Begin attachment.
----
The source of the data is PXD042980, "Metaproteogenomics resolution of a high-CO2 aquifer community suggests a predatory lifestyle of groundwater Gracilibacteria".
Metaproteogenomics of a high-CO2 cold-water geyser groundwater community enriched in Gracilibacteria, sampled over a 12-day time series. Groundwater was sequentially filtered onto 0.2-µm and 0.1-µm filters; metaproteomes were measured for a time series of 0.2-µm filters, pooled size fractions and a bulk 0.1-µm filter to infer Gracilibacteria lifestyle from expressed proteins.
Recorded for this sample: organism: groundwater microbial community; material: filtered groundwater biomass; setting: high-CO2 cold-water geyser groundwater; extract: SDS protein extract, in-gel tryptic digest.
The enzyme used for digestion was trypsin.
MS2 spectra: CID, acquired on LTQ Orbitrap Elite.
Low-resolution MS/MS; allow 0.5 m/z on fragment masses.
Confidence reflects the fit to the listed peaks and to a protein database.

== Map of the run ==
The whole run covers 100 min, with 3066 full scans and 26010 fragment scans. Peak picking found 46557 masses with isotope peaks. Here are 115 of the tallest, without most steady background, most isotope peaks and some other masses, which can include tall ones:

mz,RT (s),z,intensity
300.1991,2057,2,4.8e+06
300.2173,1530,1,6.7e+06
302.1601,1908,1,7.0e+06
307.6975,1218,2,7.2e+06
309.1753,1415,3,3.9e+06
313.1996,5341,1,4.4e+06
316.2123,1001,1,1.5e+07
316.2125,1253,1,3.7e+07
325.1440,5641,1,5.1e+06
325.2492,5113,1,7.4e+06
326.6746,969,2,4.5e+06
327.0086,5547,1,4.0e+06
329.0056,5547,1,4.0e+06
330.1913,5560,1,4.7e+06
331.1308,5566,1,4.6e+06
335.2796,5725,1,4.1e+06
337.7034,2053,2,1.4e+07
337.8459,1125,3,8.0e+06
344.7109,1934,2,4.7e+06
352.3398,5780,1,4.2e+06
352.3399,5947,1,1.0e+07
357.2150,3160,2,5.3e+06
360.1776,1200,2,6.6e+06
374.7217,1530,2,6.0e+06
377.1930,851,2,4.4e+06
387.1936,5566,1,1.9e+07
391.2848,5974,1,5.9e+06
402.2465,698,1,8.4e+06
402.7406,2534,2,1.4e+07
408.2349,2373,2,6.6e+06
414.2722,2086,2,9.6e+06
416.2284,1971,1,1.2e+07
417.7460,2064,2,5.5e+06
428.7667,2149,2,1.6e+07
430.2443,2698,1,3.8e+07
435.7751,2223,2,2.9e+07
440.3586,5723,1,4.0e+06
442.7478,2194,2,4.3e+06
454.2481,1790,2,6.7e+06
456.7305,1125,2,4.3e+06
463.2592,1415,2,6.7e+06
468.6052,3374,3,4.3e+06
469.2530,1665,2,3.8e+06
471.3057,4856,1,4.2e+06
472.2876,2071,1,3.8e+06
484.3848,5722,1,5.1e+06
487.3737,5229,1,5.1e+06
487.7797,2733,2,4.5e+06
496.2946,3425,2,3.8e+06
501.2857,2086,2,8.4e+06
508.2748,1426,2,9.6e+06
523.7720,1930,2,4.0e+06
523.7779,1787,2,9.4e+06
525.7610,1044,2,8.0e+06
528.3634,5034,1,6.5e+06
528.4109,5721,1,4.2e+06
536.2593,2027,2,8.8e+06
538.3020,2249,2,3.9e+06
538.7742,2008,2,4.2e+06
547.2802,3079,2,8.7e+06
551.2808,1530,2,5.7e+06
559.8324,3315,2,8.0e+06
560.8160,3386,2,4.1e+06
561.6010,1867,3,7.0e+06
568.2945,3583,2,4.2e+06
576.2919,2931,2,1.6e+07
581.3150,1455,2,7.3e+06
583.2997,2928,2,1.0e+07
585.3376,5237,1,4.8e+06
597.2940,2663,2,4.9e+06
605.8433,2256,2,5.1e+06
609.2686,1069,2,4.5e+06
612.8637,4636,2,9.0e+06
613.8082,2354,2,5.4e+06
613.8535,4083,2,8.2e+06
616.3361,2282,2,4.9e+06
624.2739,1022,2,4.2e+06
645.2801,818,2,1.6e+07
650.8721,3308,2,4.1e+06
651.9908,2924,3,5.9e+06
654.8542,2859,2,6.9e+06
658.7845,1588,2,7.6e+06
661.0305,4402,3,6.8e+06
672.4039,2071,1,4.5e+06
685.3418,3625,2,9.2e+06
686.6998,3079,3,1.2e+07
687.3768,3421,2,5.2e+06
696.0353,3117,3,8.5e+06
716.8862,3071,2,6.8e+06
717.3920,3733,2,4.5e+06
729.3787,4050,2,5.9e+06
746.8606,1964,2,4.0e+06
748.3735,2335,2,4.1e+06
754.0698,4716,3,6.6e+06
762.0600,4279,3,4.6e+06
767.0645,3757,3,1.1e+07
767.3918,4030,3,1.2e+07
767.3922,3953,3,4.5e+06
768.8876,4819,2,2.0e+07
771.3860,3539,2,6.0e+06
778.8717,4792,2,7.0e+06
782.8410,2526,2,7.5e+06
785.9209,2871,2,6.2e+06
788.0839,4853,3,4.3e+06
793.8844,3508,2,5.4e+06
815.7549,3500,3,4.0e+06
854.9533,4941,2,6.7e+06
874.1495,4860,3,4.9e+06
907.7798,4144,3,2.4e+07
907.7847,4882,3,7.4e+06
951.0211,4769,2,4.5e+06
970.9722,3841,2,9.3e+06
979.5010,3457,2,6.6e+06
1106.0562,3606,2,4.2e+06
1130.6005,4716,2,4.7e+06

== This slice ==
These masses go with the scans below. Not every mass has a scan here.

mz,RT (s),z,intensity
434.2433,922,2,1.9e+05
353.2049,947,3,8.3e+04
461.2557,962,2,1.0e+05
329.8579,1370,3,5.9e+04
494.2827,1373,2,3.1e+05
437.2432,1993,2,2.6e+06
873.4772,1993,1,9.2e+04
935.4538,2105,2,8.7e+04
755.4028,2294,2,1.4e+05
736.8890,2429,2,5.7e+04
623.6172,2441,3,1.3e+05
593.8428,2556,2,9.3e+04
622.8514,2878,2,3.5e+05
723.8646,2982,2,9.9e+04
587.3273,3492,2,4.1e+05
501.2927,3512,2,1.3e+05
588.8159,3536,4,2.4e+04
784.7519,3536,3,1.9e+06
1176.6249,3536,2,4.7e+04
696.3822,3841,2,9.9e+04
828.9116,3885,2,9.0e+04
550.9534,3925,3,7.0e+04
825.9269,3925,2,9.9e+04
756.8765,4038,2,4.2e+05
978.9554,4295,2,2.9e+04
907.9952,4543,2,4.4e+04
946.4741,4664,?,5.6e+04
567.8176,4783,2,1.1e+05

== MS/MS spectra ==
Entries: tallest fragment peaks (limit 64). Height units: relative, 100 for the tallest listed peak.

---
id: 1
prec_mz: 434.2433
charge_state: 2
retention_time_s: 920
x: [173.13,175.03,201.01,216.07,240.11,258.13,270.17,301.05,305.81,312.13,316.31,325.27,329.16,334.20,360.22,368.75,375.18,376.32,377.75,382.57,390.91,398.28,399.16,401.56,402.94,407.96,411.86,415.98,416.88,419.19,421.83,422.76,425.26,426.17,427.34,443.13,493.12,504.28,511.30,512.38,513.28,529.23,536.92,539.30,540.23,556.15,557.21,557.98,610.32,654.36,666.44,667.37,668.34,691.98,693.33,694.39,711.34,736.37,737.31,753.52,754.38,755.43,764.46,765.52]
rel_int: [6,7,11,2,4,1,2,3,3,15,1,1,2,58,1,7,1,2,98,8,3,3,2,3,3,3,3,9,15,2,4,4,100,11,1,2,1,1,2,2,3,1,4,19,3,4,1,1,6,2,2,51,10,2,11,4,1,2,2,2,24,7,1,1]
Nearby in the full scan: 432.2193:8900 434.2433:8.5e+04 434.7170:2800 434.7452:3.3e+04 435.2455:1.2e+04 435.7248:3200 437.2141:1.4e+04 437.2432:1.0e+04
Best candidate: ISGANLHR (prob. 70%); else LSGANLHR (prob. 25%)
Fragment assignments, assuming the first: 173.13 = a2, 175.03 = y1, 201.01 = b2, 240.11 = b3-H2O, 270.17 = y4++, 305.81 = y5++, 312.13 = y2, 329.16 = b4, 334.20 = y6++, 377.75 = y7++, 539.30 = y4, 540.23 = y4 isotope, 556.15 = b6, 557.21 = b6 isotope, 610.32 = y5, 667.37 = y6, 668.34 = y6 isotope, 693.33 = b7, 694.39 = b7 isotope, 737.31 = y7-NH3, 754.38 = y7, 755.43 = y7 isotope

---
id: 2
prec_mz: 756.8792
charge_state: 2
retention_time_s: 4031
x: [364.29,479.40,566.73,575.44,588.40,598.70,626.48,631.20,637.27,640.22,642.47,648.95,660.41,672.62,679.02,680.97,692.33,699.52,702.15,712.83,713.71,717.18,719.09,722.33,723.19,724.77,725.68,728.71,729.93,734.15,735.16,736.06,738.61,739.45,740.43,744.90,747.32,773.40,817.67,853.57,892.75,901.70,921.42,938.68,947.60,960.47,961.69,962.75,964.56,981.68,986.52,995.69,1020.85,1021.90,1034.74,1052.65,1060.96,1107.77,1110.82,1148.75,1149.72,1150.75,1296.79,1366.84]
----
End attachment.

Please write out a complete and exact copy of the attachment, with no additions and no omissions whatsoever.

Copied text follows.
The source of the data is PXD042980, "Metaproteogenomics resolution of a high-CO2 aquifer community suggests a predatory lifestyle of groundwater Gracilibacteria".
Metaproteogenomics of a high-CO2 cold-water geyser groundwater community enriched in Gracilibacteria, sampled over a 12-day time series. Groundwater was sequentially filtered onto 0.2-µm and 0.1-µm filters; metaproteomes were measured for a time series of 0.2-µm filters, pooled size fractions and a bulk 0.1-µm filter to infer Gracilibacteria lifestyle from expressed proteins.
Recorded for this sample: organism: groundwater microbial community; material: filtered groundwater biomass; setting: high-CO2 cold-water geyser groundwater; extract: SDS protein extract, in-gel tryptic digest.
The enzyme used for digestion was trypsin.
MS2 spectra: CID, acquired on LTQ Orbitrap Elite.
Low-resolution MS/MS; allow 0.5 m/z on fragment masses.
Confidence reflects the fit to the listed peaks and to a protein database.

== Map of the run ==
The whole run covers 100 min, with 3066 full scans and 26010 fragment scans. Peak picking found 46557 masses with isotope peaks. Here are 115 of the tallest, without most steady background, most isotope peaks and some other masses, which can include tall ones:

mz,RT (s),z,intensity
300.1991,2057,2,4.8e+06
300.2173,1530,1,6.7e+06
302.1601,1908,1,7.0e+06
307.6975,1218,2,7.2e+06
309.1753,1415,3,3.9e+06
313.1996,5341,1,4.4e+06
316.2123,1001,1,1.5e+07
316.2125,1253,1,3.7e+07
325.1440,5641,1,5.1e+06
325.2492,5113,1,7.4e+06
326.6746,969,2,4.5e+06
327.0086,5547,1,4.0e+06
329.0056,5547,1,4.0e+06
330.1913,5560,1,4.7e+06
331.1308,5566,1,4.6e+06
335.2796,5725,1,4.1e+06
337.7034,2053,2,1.4e+07
337.8459,1125,3,8.0e+06
344.7109,1934,2,4.7e+06
352.3398,5780,1,4.2e+06
352.3399,5947,1,1.0e+07
357.2150,3160,2,5.3e+06
360.1776,1200,2,6.6e+06
374.7217,1530,2,6.0e+06
377.1930,851,2,4.4e+06
387.1936,5566,1,1.9e+07
391.2848,5974,1,5.9e+06
402.2465,698,1,8.4e+06
402.7406,2534,2,1.4e+07
408.2349,2373,2,6.6e+06
414.2722,2086,2,9.6e+06
416.2284,1971,1,1.2e+07
417.7460,2064,2,5.5e+06
428.7667,2149,2,1.6e+07
430.2443,2698,1,3.8e+07
435.7751,2223,2,2.9e+07
440.3586,5723,1,4.0e+06
442.7478,2194,2,4.3e+06
454.2481,1790,2,6.7e+06
456.7305,1125,2,4.3e+06
463.2592,1415,2,6.7e+06
468.6052,3374,3,4.3e+06
469.2530,1665,2,3.8e+06
471.3057,4856,1,4.2e+06
472.2876,2071,1,3.8e+06
484.3848,5722,1,5.1e+06
487.3737,5229,1,5.1e+06
487.7797,2733,2,4.5e+06
496.2946,3425,2,3.8e+06
501.2857,2086,2,8.4e+06
508.2748,1426,2,9.6e+06
523.7720,1930,2,4.0e+06
523.7779,1787,2,9.4e+06
525.7610,1044,2,8.0e+06
528.3634,5034,1,6.5e+06
528.4109,5721,1,4.2e+06
536.2593,2027,2,8.8e+06
538.3020,2249,2,3.9e+06
538.7742,2008,2,4.2e+06
547.2802,3079,2,8.7e+06
551.2808,1530,2,5.7e+06
559.8324,3315,2,8.0e+06
560.8160,3386,2,4.1e+06
561.6010,1867,3,7.0e+06
568.2945,3583,2,4.2e+06
576.2919,2931,2,1.6e+07
581.3150,1455,2,7.3e+06
583.2997,2928,2,1.0e+07
585.3376,5237,1,4.8e+06
597.2940,2663,2,4.9e+06
605.8433,2256,2,5.1e+06
609.2686,1069,2,4.5e+06
612.8637,4636,2,9.0e+06
613.8082,2354,2,5.4e+06
613.8535,4083,2,8.2e+06
616.3361,2282,2,4.9e+06
624.2739,1022,2,4.2e+06
645.2801,818,2,1.6e+07
650.8721,3308,2,4.1e+06
651.9908,2924,3,5.9e+06
654.8542,2859,2,6.9e+06
658.7845,1588,2,7.6e+06
661.0305,4402,3,6.8e+06
672.4039,2071,1,4.5e+06
685.3418,3625,2,9.2e+06
686.6998,3079,3,1.2e+07
687.3768,3421,2,5.2e+06
696.0353,3117,3,8.5e+06
716.8862,3071,2,6.8e+06
717.3920,3733,2,4.5e+06
729.3787,4050,2,5.9e+06
746.8606,1964,2,4.0e+06
748.3735,2335,2,4.1e+06
754.0698,4716,3,6.6e+06
762.0600,4279,3,4.6e+06
767.0645,3757,3,1.1e+07
767.3918,4030,3,1.2e+07
767.3922,3953,3,4.5e+06
768.8876,4819,2,2.0e+07
771.3860,3539,2,6.0e+06
778.8717,4792,2,7.0e+06
782.8410,2526,2,7.5e+06
785.9209,2871,2,6.2e+06
788.0839,4853,3,4.3e+06
793.8844,3508,2,5.4e+06
815.7549,3500,3,4.0e+06
854.9533,4941,2,6.7e+06
874.1495,4860,3,4.9e+06
907.7798,4144,3,2.4e+07
907.7847,4882,3,7.4e+06
951.0211,4769,2,4.5e+06
970.9722,3841,2,9.3e+06
979.5010,3457,2,6.6e+06
1106.0562,3606,2,4.2e+06
1130.6005,4716,2,4.7e+06

== This slice ==
These masses go with the scans below. Not every mass has a scan here.

mz,RT (s),z,intensity
434.2433,922,2,1.9e+05
353.2049,947,3,8.3e+04
461.2557,962,2,1.0e+05
329.8579,1370,3,5.9e+04
494.2827,1373,2,3.1e+05
437.2432,1993,2,2.6e+06
873.4772,1993,1,9.2e+04
935.4538,2105,2,8.7e+04
755.4028,2294,2,1.4e+05
736.8890,2429,2,5.7e+04
623.6172,2441,3,1.3e+05
593.8428,2556,2,9.3e+04
622.8514,2878,2,3.5e+05
723.8646,2982,2,9.9e+04
587.3273,3492,2,4.1e+05
501.2927,3512,2,1.3e+05
588.8159,3536,4,2.4e+04
784.7519,3536,3,1.9e+06
1176.6249,3536,2,4.7e+04
696.3822,3841,2,9.9e+04
828.9116,3885,2,9.0e+04
550.9534,3925,3,7.0e+04
825.9269,3925,2,9.9e+04
756.8765,4038,2,4.2e+05
978.9554,4295,2,2.9e+04
907.9952,4543,2,4.4e+04
946.4741,4664,?,5.6e+04
567.8176,4783,2,1.1e+05

== MS/MS spectra ==
Entries: tallest fragment peaks (limit 64). Height units: relative, 100 for the tallest listed peak.

---
id: 1
prec_mz: 434.2433
charge_state: 2
retention_time_s: 920
x: [173.13,175.03,201.01,216.07,240.11,258.13,270.17,301.05,305.81,312.13,316.31,325.27,329.16,334.20,360.22,368.75,375.18,376.32,377.75,382.57,390.91,398.28,399.16,401.56,402.94,407.96,411.86,415.98,416.88,419.19,421.83,422.76,425.26,426.17,427.34,443.13,493.12,504.28,511.30,512.38,513.28,529.23,536.92,539.30,540.23,556.15,557.21,557.98,610.32,654.36,666.44,667.37,668.34,691.98,693.33,694.39,711.34,736.37,737.31,753.52,754.38,755.43,764.46,765.52]
rel_int: [6,7,11,2,4,1,2,3,3,15,1,1,2,58,1,7,1,2,98,8,3,3,2,3,3,3,3,9,15,2,4,4,100,11,1,2,1,1,2,2,3,1,4,19,3,4,1,1,6,2,2,51,10,2,11,4,1,2,2,2,24,7,1,1]
Nearby in the full scan: 432.2193:8900 434.2433:8.5e+04 434.7170:2800 434.7452:3.3e+04 435.2455:1.2e+04 435.7248:3200 437.2141:1.4e+04 437.2432:1.0e+04
Best candidate: ISGANLHR (prob. 70%); else LSGANLHR (prob. 25%)
Fragment assignments, assuming the first: 173.13 = a2, 175.03 = y1, 201.01 = b2, 240.11 = b3-H2O, 270.17 = y4++, 305.81 = y5++, 312.13 = y2, 329.16 = b4, 334.20 = y6++, 377.75 = y7++, 539.30 = y4, 540.23 = y4 isotope, 556.15 = b6, 557.21 = b6 isotope, 610.32 = y5, 667.37 = y6, 668.34 = y6 isotope, 693.33 = b7, 694.39 = b7 isotope, 737.31 = y7-NH3, 754.38 = y7, 755.43 = y7 isotope

---
id: 2
prec_mz: 756.8792
charge_state: 2
retention_time_s: 4031
x: [364.29,479.40,566.73,575.44,588.40,598.70,626.48,631.20,637.27,640.22,642.47,648.95,660.41,672.62,679.02,680.97,692.33,699.52,702.15,712.83,713.71,717.18,719.09,722.33,723.19,724.77,725.68,728.71,729.93,734.15,735.16,736.06,738.61,739.45,740.43,744.90,747.32,773.40,817.67,853.57,892.75,901.70,921.42,938.68,947.60,960.47,961.69,962.75,964.56,981.68,986.52,995.69,1020.85,1021.90,1034.74,1052.65,1060.96,1107.77,1110.82,1148.75,1149.72,1150.75,1296.79,1366.84]